The differential sensitivity of various cell lines to the mitogenic effects of epidermal growth factor (EGF) was investigated. Two lines of evidence suggest that cellular capacity to respond proliferatively to EGF is related to intracellular cyclic AMP concentration. First, the ability of three density‐arrested cell lines to synthesize DNA in response to EGF was directly proportional to the basal cyclic AMP level of the cells at quiescence. Second, treatment of cultures with various agents known to promote intracellular cyclic AMP accumulation increased the sensitivity of all three cell lines to EGF. The mechanism whereby cyclic AMP modulates EGF responsiveness is not known; cholera toxin did not affect the cellular capacity to bind or internalize and process EGF. Although platelet‐derived growth factor (PDGF) had no effect on cyclic AMP levels, transient treatment of quiescent cultures with this polypeptide also enhanced EGF sensitivity. In agreement with previous data and in contrast to cholera toxin, PDGF induced the down‐regulation of EGF receptors in the three cell lines. These data suggest that the capacity of various cell types to respond to EGF is subject to both intracellular regulation by cyclic AMP and extracellular modulation by factors such as PDGF which can affect EGF receptor activity.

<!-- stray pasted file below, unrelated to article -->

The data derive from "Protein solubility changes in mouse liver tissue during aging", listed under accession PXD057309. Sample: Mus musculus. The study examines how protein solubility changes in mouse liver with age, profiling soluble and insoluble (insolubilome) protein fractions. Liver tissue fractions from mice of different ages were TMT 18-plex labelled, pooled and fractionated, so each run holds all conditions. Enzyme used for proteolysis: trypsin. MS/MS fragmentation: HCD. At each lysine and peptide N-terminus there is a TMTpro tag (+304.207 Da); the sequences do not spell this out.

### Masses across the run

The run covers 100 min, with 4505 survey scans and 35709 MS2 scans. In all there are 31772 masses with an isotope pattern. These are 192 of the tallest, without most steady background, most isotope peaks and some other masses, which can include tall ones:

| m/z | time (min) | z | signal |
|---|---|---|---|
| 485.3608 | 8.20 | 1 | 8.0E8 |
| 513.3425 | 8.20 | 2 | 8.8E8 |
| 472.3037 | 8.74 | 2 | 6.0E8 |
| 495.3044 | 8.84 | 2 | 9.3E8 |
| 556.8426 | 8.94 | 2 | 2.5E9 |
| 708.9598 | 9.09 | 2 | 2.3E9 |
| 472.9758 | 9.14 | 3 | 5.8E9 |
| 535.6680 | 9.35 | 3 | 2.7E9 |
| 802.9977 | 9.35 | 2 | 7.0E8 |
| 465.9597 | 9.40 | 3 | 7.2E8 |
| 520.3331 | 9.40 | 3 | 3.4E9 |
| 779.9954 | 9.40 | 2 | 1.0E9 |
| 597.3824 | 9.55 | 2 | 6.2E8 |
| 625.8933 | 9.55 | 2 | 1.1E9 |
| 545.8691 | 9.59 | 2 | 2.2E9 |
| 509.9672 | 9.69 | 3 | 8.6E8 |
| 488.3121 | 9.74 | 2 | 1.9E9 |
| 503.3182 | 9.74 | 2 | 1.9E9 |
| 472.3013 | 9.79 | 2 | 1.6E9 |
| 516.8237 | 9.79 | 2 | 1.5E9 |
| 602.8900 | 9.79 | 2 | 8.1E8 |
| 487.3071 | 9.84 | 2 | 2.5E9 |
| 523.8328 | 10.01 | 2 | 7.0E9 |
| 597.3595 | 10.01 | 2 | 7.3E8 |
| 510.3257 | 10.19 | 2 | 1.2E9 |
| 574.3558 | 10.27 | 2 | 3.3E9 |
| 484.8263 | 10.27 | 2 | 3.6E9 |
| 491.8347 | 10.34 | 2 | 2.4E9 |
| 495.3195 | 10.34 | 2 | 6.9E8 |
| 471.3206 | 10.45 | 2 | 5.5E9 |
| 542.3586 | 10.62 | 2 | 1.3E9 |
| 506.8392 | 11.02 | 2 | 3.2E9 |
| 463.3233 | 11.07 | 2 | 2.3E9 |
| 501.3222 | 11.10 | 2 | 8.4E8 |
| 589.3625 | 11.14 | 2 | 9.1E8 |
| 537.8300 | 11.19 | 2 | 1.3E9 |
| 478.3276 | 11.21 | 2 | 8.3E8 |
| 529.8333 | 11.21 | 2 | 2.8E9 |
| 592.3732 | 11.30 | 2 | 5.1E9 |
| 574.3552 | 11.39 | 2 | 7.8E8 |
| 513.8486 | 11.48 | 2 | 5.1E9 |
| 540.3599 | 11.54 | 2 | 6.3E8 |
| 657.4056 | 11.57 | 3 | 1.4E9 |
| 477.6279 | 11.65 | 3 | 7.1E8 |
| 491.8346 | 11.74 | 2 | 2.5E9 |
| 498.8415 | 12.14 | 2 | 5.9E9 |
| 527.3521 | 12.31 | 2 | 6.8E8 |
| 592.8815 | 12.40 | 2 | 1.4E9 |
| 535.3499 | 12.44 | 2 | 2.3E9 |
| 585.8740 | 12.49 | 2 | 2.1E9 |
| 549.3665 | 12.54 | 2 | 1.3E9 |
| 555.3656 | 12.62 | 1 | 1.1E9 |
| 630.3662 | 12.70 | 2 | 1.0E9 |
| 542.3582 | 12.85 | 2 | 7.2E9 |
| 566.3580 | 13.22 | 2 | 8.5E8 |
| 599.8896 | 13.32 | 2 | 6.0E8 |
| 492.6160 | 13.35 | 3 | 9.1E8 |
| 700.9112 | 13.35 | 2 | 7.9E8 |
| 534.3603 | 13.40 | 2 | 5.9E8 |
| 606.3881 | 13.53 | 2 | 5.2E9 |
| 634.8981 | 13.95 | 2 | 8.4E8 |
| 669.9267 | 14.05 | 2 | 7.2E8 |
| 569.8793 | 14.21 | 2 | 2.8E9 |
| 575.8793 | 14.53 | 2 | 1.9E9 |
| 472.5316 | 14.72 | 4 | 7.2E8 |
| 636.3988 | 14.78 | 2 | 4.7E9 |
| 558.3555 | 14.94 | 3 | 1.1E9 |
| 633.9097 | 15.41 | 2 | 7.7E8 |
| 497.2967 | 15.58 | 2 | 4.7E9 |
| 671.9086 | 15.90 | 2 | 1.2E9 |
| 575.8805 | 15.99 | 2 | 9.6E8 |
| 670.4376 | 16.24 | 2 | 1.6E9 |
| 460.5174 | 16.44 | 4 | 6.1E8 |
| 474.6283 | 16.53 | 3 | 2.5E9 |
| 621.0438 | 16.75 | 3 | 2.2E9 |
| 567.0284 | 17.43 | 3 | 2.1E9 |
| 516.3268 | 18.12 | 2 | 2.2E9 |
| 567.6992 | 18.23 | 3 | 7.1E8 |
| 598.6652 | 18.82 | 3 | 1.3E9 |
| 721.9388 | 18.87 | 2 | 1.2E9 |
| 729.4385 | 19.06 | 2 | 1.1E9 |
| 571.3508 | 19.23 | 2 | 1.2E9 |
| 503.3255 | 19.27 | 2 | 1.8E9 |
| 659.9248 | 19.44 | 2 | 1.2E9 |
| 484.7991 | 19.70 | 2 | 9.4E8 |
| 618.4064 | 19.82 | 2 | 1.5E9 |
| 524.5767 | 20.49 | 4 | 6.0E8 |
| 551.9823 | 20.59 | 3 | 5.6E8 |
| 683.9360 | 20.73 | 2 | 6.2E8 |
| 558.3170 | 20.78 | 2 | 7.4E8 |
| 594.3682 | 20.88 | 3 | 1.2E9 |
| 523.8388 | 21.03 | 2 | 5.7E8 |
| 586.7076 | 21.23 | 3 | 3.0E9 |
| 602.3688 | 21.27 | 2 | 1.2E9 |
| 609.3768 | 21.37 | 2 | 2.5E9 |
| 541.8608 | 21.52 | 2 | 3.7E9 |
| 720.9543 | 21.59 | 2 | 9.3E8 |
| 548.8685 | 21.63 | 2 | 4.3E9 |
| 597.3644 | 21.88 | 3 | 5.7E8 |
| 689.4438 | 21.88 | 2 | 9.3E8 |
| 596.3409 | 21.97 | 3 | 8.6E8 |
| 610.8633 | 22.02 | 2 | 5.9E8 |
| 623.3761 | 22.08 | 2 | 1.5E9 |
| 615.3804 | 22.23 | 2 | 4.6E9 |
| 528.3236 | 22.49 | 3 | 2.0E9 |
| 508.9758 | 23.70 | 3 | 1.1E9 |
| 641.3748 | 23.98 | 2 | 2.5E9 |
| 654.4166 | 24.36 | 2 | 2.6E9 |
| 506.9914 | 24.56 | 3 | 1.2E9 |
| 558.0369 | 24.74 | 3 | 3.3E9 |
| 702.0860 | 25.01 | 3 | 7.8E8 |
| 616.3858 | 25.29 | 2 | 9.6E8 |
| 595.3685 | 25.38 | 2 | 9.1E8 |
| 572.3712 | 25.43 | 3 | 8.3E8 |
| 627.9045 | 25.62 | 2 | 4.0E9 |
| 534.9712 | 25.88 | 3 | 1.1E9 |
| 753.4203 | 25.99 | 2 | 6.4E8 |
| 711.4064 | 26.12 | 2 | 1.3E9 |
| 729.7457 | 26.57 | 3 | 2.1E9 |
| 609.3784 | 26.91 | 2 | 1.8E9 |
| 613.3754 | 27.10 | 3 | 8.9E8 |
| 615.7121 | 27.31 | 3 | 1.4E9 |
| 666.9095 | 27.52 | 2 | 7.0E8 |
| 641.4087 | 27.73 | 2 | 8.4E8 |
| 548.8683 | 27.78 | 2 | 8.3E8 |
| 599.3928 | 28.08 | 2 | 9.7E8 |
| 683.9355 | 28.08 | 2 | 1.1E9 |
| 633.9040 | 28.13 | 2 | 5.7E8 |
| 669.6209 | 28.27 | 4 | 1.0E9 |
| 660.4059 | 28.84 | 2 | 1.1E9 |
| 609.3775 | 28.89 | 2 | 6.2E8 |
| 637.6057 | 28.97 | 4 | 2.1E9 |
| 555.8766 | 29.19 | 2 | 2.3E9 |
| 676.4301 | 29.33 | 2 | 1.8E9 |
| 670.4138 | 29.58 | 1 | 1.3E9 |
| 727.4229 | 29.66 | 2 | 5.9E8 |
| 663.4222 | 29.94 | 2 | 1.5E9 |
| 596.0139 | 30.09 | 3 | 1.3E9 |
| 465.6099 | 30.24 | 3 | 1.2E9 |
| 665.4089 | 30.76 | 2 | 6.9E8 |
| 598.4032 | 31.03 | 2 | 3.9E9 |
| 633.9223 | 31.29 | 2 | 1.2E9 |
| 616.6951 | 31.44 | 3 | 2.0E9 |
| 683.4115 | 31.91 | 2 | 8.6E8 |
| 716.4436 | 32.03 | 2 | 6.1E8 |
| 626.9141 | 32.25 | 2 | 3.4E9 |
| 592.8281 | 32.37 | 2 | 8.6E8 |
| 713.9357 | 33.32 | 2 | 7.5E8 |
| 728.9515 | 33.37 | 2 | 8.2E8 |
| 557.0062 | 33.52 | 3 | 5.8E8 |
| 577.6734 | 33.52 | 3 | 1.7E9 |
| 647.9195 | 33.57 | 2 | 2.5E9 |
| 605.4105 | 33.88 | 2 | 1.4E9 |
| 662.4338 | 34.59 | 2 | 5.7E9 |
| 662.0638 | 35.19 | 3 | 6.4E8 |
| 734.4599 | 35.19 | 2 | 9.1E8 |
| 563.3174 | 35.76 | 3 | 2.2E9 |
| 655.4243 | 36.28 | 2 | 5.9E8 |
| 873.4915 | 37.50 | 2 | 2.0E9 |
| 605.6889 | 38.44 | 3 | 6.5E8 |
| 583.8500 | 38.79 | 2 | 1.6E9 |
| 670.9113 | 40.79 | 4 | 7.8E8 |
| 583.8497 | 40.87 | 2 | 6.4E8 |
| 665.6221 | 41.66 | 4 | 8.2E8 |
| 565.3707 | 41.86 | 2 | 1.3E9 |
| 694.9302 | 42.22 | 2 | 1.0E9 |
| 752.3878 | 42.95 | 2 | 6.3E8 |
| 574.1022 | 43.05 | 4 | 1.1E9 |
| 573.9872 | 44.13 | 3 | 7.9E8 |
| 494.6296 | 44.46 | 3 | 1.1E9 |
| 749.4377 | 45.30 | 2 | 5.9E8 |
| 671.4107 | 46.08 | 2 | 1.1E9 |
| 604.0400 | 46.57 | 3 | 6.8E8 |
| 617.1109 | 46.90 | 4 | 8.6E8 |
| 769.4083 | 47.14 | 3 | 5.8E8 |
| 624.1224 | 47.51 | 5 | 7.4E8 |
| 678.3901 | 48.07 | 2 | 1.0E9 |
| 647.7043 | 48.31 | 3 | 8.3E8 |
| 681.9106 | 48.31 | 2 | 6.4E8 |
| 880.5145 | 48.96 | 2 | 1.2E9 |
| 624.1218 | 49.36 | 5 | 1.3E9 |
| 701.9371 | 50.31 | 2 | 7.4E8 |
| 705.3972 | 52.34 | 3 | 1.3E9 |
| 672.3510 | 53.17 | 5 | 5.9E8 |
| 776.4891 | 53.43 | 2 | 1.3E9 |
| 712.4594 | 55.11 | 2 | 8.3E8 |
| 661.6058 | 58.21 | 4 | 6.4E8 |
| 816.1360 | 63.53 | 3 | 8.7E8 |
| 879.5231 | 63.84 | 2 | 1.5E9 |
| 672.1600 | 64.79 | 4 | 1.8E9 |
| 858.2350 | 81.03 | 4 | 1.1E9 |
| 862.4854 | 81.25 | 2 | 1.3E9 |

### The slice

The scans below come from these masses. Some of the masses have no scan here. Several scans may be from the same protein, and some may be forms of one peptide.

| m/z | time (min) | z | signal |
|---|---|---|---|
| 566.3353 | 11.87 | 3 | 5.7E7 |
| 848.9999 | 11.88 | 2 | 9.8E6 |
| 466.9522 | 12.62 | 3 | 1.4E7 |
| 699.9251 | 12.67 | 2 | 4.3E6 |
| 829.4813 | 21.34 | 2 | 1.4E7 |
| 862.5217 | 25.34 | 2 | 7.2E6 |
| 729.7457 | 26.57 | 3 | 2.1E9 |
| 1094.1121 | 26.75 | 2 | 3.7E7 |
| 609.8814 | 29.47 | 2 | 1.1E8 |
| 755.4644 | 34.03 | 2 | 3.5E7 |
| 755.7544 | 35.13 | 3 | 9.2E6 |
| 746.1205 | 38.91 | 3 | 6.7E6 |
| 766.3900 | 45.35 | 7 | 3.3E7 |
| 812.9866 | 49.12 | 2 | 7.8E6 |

|Original language||English (US)|
|Number of pages||7|
|Journal||Journal of Cellular Physiology|
|State||Published - Mar 1984|
ASJC Scopus subject areas
- Clinical Biochemistry
- Cell Biology